After an uncomplicated pregnancy, Angie Purves happily welcomed her fifth son, Dean, into the world at Sutter Davis Hospital on Feb. 28, 2016. When Dean's pediatrician, Kristin Friend, M.D., visited him for a routine, newborn checkup the following morning, however, she delivered devastating news to Angie and her husband Chris.
Dr. Friend observed that Dean's skin coloring was off, so she did some tests to measure his oxygen levels. She also ordered an electrocardiogram to check for problems with his heart's electrical activity.
When the test results came back, Dr. Friend broke the news to Dean's parents that their son had a very rare and serious heart defect in which the two main arteries leaving the heart were reversed, or transposed. Called transposition of the great arteries, the defect changes the way blood circulates through the body, leaving a shortage of oxygen in blood flowing from the heart to the rest of the body. Without an adequate supply of oxygen-rich blood, Dean's body wouldn't be able to function properly. He needed treatment to avoid life-threatening complications.
"Our pediatrician told us Dean would need open-heart surgery right away," Angie says. "We were overwhelmed. It was hard to grasp the news."
Dean was transported from Sutter Davis Hospital to Sutter Medical Center, Sacramento's Anderson Luchetti Women's and Children's Hospital, where a care team was quickly assembled. That afternoon, Dean's parents met with pediatric cardiovascular surgeon Teimour Nasirov, M.D., as well as pediatric cardiologist Stan Wright, M.D., who would see Dean for regular follow-up appointments after surgery to monitor his progress.
"Dr. Nasirov was incredibly confident that Dean would be fine," Chris says. "It was very reassuring for us to hear that from him."
The next morning Chris and Angie met the lead surgeon, Naruhito Watanabe, M.D., who would perform Dean's open-heart surgery later that week. He and his physician assistant explained the surgery, called an arterial switch, to Chris and Angie. The pair also went over the risks, outcomes and anticipated recovery time from the surgery.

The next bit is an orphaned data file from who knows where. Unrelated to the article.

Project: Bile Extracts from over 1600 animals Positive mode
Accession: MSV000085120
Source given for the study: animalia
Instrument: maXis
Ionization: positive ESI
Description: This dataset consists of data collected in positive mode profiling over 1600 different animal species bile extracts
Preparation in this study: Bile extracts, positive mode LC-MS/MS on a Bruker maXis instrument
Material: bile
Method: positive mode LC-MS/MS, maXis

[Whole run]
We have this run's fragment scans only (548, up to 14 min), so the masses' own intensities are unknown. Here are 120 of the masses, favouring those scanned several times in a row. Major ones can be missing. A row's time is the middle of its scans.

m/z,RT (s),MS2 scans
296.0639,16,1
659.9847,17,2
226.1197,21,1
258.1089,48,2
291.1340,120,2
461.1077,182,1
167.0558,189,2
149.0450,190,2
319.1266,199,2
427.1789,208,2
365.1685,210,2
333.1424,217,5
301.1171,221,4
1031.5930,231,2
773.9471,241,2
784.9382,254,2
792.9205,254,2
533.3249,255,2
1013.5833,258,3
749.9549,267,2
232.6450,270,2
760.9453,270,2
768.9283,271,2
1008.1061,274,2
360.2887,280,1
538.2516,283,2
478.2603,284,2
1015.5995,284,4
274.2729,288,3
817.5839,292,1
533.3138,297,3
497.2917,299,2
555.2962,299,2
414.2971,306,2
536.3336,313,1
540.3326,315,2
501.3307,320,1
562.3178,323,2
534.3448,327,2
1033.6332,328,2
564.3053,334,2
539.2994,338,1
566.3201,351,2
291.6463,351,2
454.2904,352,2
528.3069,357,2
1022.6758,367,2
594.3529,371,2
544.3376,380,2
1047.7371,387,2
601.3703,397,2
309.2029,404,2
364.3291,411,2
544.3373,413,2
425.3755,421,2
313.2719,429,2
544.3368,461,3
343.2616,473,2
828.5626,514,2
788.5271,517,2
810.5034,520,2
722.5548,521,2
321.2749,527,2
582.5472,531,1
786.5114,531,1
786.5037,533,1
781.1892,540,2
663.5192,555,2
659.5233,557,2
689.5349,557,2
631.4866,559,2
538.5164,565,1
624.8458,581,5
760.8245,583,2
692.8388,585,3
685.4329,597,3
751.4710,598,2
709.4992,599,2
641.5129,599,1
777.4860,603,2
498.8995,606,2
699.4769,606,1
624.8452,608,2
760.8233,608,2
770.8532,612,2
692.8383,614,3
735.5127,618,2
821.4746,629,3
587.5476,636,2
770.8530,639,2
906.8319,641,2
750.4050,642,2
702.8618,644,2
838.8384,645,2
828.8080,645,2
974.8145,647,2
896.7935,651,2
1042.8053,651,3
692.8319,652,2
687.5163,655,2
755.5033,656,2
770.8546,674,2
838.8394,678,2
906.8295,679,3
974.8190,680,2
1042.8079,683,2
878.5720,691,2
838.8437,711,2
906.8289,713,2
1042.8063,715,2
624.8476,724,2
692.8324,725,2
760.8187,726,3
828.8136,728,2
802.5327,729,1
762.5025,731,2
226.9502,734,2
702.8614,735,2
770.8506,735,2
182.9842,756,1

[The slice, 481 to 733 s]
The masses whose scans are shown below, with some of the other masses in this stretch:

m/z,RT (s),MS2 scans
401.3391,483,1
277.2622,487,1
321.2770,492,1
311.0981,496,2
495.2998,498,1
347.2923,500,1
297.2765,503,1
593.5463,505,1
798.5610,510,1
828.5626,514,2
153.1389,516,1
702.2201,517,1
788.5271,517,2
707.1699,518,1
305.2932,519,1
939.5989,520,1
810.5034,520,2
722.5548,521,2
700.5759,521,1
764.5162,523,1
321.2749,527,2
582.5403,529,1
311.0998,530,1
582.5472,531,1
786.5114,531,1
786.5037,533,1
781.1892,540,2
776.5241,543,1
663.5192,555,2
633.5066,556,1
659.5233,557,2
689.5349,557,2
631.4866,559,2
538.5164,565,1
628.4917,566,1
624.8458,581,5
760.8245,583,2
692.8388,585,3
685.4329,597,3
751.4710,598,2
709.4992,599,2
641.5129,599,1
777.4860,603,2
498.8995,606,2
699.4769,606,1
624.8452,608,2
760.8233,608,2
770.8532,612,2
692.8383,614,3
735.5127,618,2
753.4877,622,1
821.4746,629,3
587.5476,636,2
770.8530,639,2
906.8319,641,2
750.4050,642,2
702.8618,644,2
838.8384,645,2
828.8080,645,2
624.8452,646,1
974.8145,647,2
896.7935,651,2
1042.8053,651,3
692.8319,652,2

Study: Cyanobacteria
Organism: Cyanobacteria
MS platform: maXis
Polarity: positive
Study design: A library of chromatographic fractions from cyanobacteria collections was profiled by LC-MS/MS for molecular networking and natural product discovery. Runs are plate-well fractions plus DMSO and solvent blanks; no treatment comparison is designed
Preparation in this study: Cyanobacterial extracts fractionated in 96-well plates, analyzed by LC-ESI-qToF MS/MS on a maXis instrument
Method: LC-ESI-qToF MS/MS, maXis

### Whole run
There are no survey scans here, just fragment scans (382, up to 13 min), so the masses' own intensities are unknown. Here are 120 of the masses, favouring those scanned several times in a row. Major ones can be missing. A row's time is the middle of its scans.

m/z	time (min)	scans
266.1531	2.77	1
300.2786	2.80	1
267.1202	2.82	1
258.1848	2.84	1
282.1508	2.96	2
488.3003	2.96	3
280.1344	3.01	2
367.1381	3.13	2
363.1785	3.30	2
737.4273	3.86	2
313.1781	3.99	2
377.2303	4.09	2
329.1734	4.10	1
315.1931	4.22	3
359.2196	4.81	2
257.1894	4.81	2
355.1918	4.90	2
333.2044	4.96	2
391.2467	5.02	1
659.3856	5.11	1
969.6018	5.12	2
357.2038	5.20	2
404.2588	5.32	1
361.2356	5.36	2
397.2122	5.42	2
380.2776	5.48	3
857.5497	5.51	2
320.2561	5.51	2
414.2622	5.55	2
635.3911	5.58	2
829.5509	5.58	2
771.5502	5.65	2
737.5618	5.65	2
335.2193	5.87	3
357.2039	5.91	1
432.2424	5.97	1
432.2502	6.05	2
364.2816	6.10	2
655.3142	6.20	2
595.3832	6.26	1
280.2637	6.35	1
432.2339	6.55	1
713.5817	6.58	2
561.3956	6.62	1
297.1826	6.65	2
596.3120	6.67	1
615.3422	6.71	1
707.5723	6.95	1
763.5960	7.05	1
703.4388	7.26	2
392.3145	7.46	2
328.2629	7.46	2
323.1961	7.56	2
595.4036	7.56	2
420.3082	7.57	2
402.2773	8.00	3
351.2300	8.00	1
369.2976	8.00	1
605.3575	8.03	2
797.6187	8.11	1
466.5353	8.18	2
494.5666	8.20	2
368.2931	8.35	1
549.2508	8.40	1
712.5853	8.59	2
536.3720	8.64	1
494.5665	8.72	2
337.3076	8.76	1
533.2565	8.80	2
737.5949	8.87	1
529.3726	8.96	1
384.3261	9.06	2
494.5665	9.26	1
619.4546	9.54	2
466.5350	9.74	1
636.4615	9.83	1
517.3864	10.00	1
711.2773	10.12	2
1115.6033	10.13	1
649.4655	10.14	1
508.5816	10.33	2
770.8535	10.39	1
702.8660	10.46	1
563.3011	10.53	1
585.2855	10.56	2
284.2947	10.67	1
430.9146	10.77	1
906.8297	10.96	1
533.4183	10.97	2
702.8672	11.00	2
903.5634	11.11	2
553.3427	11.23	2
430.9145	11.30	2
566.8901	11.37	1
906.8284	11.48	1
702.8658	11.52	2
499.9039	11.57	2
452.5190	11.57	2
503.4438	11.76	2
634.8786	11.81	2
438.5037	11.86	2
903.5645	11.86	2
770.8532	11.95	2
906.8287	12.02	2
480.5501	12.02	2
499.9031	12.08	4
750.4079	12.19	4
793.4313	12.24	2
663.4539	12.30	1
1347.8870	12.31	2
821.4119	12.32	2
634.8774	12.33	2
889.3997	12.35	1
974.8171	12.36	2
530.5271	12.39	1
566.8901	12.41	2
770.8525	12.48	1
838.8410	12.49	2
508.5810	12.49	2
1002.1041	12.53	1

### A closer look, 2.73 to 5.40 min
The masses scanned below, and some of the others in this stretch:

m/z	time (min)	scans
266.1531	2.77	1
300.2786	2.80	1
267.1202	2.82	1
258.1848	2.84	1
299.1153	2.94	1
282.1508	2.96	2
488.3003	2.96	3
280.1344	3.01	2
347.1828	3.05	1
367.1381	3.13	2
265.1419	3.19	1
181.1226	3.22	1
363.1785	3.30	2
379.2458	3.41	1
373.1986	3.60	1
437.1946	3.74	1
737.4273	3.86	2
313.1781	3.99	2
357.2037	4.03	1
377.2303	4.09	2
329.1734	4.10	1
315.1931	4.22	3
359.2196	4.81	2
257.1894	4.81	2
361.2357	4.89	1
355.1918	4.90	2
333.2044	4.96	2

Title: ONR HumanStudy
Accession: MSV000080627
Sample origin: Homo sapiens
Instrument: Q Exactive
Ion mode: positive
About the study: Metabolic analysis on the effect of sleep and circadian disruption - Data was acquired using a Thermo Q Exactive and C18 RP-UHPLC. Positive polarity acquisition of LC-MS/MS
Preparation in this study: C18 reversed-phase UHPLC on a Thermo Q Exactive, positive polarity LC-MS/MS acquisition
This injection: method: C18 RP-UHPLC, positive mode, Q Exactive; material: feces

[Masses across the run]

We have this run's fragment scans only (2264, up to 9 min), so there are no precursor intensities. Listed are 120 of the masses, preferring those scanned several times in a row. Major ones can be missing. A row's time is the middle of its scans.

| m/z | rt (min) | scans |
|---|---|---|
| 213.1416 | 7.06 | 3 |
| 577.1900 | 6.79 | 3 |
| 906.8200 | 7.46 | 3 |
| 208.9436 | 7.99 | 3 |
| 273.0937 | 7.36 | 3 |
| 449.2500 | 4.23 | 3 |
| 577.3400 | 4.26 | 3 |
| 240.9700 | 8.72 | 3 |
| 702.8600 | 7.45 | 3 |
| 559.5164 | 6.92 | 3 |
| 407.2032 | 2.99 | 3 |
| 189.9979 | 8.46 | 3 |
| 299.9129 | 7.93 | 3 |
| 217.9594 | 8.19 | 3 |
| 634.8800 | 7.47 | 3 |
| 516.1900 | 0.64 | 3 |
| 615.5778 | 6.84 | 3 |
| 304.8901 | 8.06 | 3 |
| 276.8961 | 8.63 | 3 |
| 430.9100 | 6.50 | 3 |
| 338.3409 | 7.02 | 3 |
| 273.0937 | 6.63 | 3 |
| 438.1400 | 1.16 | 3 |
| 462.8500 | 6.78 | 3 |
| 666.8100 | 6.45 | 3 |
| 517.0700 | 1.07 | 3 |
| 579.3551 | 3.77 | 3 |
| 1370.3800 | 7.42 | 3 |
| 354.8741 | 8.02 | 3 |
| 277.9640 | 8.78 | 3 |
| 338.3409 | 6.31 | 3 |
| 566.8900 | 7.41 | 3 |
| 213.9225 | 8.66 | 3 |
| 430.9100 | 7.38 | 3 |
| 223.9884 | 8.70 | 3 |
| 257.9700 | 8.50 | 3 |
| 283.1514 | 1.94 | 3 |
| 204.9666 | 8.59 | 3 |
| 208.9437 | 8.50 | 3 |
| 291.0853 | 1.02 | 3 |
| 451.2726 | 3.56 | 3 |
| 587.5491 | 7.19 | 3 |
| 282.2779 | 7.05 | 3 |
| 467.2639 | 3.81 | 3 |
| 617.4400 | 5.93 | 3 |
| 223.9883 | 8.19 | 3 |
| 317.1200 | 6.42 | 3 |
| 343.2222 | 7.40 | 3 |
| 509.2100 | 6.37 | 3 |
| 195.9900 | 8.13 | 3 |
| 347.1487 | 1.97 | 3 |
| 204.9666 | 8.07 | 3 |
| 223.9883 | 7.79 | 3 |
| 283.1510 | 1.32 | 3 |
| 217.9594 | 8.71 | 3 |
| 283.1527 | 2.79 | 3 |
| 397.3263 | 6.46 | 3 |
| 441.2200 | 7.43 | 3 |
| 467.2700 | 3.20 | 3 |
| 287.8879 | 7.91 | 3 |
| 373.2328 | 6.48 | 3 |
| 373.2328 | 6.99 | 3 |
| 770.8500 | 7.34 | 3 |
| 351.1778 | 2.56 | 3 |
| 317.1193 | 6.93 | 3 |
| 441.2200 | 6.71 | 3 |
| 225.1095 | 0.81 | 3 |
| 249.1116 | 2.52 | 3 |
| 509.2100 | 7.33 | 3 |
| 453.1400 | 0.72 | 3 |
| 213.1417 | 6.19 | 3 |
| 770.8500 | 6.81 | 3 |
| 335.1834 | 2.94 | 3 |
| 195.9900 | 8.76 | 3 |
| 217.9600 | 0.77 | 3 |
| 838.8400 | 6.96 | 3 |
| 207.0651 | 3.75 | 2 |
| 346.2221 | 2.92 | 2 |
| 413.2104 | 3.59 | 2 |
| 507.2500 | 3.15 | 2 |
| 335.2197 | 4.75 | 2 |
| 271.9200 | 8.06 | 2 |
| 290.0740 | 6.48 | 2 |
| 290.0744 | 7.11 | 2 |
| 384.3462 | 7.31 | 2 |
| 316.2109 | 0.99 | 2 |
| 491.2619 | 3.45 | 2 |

Chris immediately felt at ease when talking with Dr. Watanabe. "The first thing I noticed about him was his hands," he says. "They looked like precision instruments. We also immediately appreciated his caring demeanor."
When Dean was just four days old, he went into the operating room for the heart surgery that would save his life. During the surgery, Dr. Watanabe moved the transposed pulmonary artery and aorta to their normal positions. The pulmonary artery was connected to the right ventricle and the aorta was connected to the left ventricle. He also reattached the coronary arteries to the aorta.
Doctors prepared Chris and Angie for a variety of post-operative scenarios, including the possibility that Dean's chest would remain open for a period of time during recovery because of swelling. The also said he might require a very high level of intensive care and a month-long hospital stay.
When Dean came out of surgery, his doctors had good news: The surgery had gone extremely well. "Dr. Nasirov was very complimentary of Dr. Watanabe. He said the surgery was beautifully done," Chris says. Dr. Watanabe was able to close Dean's chest up right away and after just 10 days recovering in Sutter's Pediatric Intensive Care Unit, he was able to go home.
Though Chris and Angie said it was extremely difficult caring for a newborn with a congenital heart condition, while also juggling the needs of their four older sons, they were impressed with the overall experience and the excellent care Dean received.
"The nurses were so caring and reassured us constantly," says Angie. "They let us know we could call them anytime day or night to check on Dean. They really made the experience so much easier to handle."
Dr. Watanabe's skill as a surgeon, as well as his caring and responsiveness, also impressed Chris and Angie. When they had a concern one evening about the appearance of Dean's incision, they contacted Dr. Watanabe for advice. "Dr. Watanabe called us back within a half hour and asked us to text him pictures of the incision. He got us in the next morning to prescribe antibiotics for a minor infection," said Chris.
Since coming home from the hospital, Dean has thrived. He is gaining weight and sees Dr. Wright, his pediatric cardiologist, regularly to monitor his progress and recovery.
The Purves were so grateful to Dr. Watanabe for the life-saving surgery he performed, they changed Dean's middle name from "Robert" to "Naruhito", Dr. Watanabe's first name. "Dr. Watanabe was an important part of our lives," said Chris. "He worked a miracle for our family and we wanted to honor that."